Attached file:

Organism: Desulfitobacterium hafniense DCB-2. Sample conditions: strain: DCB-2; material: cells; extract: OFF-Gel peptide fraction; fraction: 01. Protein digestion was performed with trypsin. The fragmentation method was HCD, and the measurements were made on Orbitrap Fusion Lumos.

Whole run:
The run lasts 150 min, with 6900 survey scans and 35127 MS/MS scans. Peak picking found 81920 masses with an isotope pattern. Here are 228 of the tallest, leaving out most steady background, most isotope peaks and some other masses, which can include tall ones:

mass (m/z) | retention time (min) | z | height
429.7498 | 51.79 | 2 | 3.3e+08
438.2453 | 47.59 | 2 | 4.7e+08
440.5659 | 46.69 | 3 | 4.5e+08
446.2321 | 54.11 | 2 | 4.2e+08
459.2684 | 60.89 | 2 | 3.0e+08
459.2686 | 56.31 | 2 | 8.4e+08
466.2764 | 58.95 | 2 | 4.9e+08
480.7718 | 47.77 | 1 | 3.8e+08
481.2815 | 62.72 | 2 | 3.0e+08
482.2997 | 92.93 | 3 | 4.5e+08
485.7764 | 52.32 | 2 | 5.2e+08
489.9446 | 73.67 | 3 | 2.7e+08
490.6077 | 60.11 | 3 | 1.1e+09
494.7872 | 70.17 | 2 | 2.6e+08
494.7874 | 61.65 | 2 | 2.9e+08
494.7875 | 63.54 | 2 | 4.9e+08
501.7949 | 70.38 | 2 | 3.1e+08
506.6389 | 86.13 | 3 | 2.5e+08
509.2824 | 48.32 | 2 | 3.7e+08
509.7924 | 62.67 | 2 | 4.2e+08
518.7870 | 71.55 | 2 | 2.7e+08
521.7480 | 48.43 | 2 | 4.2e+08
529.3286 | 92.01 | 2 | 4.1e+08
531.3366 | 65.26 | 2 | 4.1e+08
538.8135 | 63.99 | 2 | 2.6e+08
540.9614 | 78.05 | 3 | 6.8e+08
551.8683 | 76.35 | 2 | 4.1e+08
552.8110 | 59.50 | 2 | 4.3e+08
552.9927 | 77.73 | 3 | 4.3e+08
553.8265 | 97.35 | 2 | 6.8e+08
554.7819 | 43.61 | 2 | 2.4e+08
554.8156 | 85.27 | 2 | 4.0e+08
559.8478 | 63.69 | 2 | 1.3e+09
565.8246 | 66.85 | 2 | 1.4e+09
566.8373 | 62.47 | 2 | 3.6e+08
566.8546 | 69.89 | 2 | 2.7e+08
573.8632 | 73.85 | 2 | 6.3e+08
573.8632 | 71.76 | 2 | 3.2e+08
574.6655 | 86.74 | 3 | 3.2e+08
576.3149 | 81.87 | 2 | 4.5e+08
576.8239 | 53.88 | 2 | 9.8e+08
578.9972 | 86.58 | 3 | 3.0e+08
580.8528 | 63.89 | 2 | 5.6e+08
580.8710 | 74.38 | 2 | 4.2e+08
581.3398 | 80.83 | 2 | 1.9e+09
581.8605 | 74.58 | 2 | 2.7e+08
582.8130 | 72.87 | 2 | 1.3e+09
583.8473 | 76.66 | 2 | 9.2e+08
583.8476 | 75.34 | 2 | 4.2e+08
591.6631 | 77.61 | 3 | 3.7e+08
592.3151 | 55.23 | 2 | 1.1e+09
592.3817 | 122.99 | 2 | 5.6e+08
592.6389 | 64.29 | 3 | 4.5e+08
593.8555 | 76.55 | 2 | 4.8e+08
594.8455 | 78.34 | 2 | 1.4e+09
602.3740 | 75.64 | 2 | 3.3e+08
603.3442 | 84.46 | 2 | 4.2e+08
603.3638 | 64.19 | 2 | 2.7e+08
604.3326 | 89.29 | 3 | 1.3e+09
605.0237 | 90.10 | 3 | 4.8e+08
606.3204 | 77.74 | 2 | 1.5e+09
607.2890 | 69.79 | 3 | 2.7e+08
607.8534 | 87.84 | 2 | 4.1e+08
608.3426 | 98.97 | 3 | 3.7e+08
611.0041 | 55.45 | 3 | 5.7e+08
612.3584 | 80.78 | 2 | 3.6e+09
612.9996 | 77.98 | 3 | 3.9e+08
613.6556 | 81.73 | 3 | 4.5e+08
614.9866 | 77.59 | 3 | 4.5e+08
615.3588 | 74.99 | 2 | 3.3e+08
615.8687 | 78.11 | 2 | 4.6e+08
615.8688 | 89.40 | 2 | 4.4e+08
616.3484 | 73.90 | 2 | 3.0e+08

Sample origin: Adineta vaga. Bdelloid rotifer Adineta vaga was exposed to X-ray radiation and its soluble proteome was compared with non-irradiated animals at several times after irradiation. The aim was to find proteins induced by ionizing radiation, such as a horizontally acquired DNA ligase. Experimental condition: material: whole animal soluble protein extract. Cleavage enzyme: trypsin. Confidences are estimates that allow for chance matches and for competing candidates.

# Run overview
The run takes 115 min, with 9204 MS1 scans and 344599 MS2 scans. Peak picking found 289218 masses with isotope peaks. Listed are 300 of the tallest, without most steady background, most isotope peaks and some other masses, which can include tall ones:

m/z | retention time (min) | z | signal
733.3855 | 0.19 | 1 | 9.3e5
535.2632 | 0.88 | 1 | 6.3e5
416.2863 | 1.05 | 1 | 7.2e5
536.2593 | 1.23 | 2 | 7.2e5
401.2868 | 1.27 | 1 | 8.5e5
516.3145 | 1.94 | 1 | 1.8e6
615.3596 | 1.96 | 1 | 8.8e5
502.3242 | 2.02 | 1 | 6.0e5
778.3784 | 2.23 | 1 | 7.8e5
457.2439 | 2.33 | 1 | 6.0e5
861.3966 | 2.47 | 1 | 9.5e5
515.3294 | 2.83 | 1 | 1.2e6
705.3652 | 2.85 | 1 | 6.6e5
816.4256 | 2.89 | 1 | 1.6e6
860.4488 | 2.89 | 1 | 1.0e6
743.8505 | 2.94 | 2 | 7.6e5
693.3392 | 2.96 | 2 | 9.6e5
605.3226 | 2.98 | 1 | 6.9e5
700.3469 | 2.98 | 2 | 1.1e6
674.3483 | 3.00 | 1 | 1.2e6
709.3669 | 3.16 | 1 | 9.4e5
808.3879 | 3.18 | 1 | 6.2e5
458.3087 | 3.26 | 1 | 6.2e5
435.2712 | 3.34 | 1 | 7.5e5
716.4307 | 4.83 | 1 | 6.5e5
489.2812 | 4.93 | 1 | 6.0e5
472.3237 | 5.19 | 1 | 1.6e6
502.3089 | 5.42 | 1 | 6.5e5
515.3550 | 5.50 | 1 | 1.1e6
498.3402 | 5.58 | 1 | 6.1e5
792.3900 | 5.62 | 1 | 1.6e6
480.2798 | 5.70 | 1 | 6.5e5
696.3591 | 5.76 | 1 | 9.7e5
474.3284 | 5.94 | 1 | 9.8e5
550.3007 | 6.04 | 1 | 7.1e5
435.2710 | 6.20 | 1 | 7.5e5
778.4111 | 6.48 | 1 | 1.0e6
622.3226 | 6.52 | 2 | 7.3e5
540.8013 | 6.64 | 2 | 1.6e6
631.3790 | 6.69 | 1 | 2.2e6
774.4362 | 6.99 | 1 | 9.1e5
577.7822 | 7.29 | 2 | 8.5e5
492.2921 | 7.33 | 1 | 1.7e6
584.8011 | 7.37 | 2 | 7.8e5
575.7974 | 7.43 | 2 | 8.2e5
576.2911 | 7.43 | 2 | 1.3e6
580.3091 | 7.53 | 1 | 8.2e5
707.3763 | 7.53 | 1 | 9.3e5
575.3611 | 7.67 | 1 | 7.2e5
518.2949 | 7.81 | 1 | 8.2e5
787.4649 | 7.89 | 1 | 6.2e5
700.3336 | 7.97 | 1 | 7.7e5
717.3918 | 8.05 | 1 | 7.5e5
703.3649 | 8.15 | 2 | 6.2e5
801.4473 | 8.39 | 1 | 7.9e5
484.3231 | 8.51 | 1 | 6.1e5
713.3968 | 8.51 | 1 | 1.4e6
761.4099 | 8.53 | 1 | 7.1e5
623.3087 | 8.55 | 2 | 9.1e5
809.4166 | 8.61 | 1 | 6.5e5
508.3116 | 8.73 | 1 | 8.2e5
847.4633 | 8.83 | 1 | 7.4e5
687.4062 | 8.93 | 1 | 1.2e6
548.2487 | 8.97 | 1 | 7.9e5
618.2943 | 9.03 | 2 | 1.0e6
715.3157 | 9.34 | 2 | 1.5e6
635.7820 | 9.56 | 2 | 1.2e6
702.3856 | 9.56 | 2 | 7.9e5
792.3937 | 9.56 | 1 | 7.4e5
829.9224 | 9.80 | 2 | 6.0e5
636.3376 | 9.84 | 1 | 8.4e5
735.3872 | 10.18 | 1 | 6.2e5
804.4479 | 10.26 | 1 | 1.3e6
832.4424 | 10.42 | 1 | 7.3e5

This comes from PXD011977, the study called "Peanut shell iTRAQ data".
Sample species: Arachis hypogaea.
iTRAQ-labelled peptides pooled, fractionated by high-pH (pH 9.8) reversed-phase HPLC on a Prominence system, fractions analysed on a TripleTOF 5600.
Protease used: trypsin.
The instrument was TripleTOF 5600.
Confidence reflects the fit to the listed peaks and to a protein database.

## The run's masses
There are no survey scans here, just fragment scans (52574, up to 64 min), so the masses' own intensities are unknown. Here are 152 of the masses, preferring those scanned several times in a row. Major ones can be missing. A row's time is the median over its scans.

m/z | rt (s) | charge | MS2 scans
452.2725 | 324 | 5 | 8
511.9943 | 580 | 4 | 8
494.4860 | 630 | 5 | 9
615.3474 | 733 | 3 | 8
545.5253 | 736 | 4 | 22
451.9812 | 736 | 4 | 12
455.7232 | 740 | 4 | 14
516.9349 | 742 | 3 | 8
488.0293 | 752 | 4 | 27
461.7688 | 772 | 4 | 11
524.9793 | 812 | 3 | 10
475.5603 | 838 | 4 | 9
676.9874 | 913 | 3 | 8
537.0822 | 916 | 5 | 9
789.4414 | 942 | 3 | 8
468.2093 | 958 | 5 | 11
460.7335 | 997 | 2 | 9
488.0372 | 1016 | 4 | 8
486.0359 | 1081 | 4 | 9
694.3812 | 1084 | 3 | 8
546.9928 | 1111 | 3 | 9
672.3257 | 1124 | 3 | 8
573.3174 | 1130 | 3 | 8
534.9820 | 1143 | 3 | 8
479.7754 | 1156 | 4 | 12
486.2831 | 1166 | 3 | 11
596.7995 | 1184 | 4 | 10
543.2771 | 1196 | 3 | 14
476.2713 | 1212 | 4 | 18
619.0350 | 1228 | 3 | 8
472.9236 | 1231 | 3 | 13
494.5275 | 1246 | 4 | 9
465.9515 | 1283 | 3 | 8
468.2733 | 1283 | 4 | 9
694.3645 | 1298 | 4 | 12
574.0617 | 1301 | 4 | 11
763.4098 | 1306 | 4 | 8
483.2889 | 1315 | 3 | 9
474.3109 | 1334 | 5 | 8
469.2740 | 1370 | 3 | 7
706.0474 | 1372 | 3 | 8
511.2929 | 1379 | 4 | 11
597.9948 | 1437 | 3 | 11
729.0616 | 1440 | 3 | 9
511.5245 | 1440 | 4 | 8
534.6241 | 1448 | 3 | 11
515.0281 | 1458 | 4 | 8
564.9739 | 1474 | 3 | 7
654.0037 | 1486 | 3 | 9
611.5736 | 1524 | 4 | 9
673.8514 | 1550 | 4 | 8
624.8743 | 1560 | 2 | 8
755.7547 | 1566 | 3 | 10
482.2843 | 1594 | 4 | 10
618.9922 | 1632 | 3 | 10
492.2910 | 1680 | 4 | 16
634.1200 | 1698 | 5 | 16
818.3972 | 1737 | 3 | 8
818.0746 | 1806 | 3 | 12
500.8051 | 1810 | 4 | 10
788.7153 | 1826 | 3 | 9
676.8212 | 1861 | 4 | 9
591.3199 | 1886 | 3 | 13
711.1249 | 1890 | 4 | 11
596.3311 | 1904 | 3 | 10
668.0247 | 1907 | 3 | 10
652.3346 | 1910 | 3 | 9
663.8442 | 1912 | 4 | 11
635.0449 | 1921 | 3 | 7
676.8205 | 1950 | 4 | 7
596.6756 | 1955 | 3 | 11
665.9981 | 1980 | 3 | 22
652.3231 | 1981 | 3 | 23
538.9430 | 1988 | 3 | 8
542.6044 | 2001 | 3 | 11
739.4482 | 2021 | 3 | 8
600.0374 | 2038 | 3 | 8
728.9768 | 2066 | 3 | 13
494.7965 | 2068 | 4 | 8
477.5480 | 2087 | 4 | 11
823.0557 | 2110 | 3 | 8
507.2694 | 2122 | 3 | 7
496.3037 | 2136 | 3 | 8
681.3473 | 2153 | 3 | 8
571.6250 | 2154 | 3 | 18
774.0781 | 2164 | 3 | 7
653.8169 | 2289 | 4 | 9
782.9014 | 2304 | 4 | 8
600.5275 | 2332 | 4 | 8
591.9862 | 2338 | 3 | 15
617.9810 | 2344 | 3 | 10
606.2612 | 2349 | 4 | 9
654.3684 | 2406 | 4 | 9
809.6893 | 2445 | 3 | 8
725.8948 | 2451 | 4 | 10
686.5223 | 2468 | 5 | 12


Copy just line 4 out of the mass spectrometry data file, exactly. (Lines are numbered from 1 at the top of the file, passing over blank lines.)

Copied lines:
mass (m/z) | retention time (min) | z | height